Getting treatment within 6 hours can save your life.

What Exactly is a Stroke?

A stroke, also known as a “brain attack,” occurs when blood flow to the brain is disrupted. When it occurs, brain cells in direct proximity begin to die due to a lack of oxygen and nutrients.

What Exactly Causes a Stroke?

There are two types of stroke. The first type is, ischemic stroke, is caused by a blood clot blocking or plugging a blood vessel or artery in the brain. Ischemic strokes are responsible for roughly 80% of all strokes. The second type is, known as a hemorrhagic stroke, is caused by a blood vessel in the brain breaking and leaking into the brain. Hemorrhagic strokes account for roughly 20% of all strokes.

What are the Signs and Symptoms of a Stroke?

The symptoms are distinct because they occur quickly.

  • Numbness or weakness of the face, arm, or leg that occurs suddenly (especially on one side of the body)
  • Unexpected confusion, difficulty speaking or understanding speech
  • Sudden difficulty seeing in one or both eyes
  • Sudden difficulty walking, dizziness, loss of balance, or coordination
  • Unknown cause of a severe headache

What are the Risk Factors?

Certain risk factors increase a person’s chances of having a stroke.

  • Blood pressure is high.
  • Type 2 diabetes
  • High cholesterol levels
  • Obesity is a problem.
  • Using cigarettes
  • Consumption of alcoholic beverages
  • Atrioventricular fibrillation
  • Obstructive sleep apnea
  • Physical Idleness
  • Stenosis of the carotid artery

Why Should You Act Fast?

Time is the brain. Because a one-minute delay in treatment results in the death of 1.9 million neurons, “time lost is brain lost.” The most common type which is, ischemic stroke, can be treated with tPA, which dissolves blood clots obstructing blood flow to the brain. There is a 6-hour window to begin the treatment.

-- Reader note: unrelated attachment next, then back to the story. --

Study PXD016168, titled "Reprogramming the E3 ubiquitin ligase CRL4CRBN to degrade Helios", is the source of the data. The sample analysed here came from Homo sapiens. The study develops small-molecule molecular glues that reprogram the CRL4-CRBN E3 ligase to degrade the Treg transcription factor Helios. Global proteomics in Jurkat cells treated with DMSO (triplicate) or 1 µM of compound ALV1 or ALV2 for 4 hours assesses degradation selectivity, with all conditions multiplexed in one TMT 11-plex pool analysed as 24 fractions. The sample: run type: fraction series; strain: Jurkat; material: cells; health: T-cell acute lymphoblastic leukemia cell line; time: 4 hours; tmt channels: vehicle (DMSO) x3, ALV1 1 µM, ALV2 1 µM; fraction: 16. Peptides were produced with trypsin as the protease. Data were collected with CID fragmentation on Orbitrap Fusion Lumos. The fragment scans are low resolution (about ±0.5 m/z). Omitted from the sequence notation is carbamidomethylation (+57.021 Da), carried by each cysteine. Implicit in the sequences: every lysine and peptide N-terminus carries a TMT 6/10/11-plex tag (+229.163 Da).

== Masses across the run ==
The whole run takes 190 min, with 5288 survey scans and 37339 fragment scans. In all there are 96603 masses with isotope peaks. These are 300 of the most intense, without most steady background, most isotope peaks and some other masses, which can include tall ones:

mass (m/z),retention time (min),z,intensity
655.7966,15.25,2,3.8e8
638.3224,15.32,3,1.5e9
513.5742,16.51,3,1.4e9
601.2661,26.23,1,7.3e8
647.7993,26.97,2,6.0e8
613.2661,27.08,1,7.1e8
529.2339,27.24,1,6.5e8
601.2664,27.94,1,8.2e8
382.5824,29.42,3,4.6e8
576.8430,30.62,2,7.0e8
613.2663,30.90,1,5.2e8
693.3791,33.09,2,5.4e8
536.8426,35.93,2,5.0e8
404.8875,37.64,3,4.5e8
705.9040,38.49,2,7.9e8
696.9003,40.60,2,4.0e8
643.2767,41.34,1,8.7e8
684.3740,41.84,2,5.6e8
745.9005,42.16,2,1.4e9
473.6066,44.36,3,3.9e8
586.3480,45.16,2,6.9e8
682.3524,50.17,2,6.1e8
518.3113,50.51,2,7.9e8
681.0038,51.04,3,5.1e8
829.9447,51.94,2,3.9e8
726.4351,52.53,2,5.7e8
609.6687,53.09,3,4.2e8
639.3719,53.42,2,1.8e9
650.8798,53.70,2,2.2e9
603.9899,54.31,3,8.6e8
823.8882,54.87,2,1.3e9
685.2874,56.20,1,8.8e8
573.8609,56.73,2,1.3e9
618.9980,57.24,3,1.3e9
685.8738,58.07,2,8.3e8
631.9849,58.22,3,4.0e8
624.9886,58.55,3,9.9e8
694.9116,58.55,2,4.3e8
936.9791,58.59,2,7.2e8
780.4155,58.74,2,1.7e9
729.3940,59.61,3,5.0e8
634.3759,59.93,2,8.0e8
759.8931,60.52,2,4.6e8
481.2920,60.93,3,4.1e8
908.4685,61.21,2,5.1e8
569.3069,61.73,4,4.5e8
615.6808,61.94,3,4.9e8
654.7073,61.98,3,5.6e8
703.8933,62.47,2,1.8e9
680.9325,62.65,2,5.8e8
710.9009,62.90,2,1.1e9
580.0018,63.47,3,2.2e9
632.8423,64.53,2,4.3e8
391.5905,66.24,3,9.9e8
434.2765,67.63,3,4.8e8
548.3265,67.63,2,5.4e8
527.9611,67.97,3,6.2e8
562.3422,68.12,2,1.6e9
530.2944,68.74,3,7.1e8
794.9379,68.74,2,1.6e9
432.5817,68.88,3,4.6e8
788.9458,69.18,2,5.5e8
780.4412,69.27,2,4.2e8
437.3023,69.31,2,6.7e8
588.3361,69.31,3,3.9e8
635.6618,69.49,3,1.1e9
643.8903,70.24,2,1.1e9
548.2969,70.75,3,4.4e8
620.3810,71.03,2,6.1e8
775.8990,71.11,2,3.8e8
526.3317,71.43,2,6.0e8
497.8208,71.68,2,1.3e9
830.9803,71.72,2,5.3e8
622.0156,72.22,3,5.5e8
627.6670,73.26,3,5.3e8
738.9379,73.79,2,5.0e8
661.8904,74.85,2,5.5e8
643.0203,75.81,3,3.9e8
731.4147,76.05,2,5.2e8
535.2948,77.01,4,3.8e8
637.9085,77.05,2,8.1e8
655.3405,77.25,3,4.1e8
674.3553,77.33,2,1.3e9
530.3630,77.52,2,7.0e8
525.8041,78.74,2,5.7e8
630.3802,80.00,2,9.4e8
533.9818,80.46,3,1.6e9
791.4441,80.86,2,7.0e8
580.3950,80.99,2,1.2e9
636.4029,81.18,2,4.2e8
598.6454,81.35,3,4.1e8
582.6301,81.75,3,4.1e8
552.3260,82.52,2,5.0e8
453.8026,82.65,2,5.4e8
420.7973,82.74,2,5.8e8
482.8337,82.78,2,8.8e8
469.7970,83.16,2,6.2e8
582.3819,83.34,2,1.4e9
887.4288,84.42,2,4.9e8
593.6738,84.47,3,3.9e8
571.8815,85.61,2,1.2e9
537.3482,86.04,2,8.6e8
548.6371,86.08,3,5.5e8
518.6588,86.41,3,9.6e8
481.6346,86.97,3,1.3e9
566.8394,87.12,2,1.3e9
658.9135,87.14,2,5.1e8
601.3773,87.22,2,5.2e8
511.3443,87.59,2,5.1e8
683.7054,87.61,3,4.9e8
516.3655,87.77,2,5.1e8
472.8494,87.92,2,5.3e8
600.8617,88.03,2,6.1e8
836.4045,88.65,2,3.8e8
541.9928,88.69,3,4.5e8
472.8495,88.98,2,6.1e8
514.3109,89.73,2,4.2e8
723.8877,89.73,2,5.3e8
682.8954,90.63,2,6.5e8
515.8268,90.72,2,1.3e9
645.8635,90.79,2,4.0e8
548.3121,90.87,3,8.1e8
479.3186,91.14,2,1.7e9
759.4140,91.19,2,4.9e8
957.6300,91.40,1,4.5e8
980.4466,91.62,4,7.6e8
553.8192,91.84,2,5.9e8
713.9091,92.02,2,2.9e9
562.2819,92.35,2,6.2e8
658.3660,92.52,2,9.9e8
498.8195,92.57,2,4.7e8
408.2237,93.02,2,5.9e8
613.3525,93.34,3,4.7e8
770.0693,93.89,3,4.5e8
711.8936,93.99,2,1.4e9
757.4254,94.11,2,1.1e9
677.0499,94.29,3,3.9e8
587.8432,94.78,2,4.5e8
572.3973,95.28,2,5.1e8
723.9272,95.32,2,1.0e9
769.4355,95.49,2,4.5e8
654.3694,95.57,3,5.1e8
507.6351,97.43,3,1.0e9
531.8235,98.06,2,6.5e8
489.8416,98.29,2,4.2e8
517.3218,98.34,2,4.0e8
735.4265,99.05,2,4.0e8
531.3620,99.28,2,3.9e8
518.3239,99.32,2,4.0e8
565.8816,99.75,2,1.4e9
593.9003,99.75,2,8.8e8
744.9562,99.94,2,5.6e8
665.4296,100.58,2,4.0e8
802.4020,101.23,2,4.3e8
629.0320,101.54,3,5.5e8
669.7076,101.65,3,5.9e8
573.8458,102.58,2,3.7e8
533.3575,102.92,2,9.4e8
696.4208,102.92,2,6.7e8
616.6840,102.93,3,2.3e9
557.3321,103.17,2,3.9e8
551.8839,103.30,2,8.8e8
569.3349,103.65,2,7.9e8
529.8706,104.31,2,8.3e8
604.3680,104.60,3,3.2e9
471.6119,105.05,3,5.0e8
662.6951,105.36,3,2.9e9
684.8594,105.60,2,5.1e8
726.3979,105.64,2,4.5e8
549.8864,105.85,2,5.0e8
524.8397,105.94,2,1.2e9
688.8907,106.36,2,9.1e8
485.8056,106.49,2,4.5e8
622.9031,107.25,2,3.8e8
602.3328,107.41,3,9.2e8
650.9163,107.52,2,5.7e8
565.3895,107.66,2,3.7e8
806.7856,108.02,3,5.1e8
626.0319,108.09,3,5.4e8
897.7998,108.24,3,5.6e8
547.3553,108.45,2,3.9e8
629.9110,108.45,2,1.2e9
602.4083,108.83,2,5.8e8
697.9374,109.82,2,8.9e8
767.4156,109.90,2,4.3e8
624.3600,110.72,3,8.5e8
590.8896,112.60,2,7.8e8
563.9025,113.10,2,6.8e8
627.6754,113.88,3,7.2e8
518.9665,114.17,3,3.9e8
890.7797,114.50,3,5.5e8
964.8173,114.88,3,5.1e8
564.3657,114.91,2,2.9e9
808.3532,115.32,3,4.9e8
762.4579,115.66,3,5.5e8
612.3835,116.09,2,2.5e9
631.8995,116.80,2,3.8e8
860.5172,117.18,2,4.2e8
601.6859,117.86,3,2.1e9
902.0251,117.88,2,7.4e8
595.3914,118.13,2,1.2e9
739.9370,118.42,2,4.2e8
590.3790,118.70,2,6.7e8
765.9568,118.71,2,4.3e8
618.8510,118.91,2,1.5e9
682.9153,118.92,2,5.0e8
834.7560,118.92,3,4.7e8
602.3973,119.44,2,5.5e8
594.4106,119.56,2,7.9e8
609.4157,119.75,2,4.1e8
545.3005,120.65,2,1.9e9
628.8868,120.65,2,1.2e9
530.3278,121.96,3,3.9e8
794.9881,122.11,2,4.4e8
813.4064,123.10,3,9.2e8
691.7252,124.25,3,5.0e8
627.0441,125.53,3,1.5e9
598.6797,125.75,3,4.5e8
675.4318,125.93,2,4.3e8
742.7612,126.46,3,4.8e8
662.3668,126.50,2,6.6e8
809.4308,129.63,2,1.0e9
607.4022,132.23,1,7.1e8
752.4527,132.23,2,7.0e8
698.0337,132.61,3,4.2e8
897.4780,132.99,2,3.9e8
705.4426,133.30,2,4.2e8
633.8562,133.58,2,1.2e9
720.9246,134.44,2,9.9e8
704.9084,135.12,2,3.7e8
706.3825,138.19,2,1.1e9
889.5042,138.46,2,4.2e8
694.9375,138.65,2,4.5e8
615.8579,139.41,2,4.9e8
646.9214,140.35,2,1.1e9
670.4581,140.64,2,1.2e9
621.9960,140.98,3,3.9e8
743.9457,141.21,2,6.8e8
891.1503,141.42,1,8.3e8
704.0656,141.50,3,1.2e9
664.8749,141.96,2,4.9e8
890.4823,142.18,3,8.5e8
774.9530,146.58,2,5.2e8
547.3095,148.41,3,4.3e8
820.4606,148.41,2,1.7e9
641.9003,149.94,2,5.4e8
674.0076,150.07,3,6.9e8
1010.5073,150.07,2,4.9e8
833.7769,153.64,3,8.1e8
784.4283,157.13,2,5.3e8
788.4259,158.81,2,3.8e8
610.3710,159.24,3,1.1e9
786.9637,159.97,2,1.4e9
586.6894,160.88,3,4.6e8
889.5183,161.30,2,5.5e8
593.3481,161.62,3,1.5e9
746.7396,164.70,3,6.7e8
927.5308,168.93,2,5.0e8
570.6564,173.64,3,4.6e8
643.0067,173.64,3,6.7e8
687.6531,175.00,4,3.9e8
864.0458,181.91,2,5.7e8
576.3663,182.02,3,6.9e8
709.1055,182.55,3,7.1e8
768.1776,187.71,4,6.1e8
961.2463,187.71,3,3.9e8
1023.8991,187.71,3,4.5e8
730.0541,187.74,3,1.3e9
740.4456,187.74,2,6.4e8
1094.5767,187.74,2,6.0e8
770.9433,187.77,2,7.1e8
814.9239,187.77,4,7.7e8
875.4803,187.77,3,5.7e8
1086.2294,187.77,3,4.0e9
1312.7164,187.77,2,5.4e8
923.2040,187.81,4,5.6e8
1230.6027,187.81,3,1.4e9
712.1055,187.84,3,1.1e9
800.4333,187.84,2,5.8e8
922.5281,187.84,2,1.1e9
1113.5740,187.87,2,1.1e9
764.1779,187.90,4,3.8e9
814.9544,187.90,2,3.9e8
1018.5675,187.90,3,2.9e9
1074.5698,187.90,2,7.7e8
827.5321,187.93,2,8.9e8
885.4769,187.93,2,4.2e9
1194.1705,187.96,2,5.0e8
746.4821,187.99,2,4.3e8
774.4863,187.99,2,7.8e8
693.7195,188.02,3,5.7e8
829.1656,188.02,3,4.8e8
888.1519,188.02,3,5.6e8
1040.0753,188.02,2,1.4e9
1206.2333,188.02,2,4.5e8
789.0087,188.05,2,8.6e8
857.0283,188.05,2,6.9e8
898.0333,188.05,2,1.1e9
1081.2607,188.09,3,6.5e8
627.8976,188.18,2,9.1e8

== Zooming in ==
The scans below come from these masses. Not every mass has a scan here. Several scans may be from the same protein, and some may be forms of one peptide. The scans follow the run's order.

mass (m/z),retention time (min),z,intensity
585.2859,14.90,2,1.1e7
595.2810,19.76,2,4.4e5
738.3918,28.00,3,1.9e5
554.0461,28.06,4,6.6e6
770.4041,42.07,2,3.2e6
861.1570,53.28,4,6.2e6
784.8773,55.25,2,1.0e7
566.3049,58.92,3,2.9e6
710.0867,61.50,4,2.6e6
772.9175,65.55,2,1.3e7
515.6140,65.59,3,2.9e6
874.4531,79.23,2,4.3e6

What is the Benefit of Treatment?

According to the National Institute of Neurological Disorders and Stroke (NINDS) five-year study, stroke patients who received t-PA within four and a half hours of the onset of symptoms were at least 30% more likely to recover with little or no disability after three months.

What Role Does Endovascular Intervention Play in Stroke?

Suppose a patient’s symptoms appear within 12 hours of onset and have a large artery block. In that case, they should undergo mechanical thrombectomy, which has a 50% chance of recovery with little or no disability after three months (2019 Guidelines for Management of AIS).

What Precisely is Mechanical Thrombectomy?

Mechanical thrombectomy is an endovascular procedure that removes a thrombus (clot) obstructing the blood vessels that supply the brain. This procedure restores blood flow quickly.

How Can I Lower My Chances of Having a Stroke?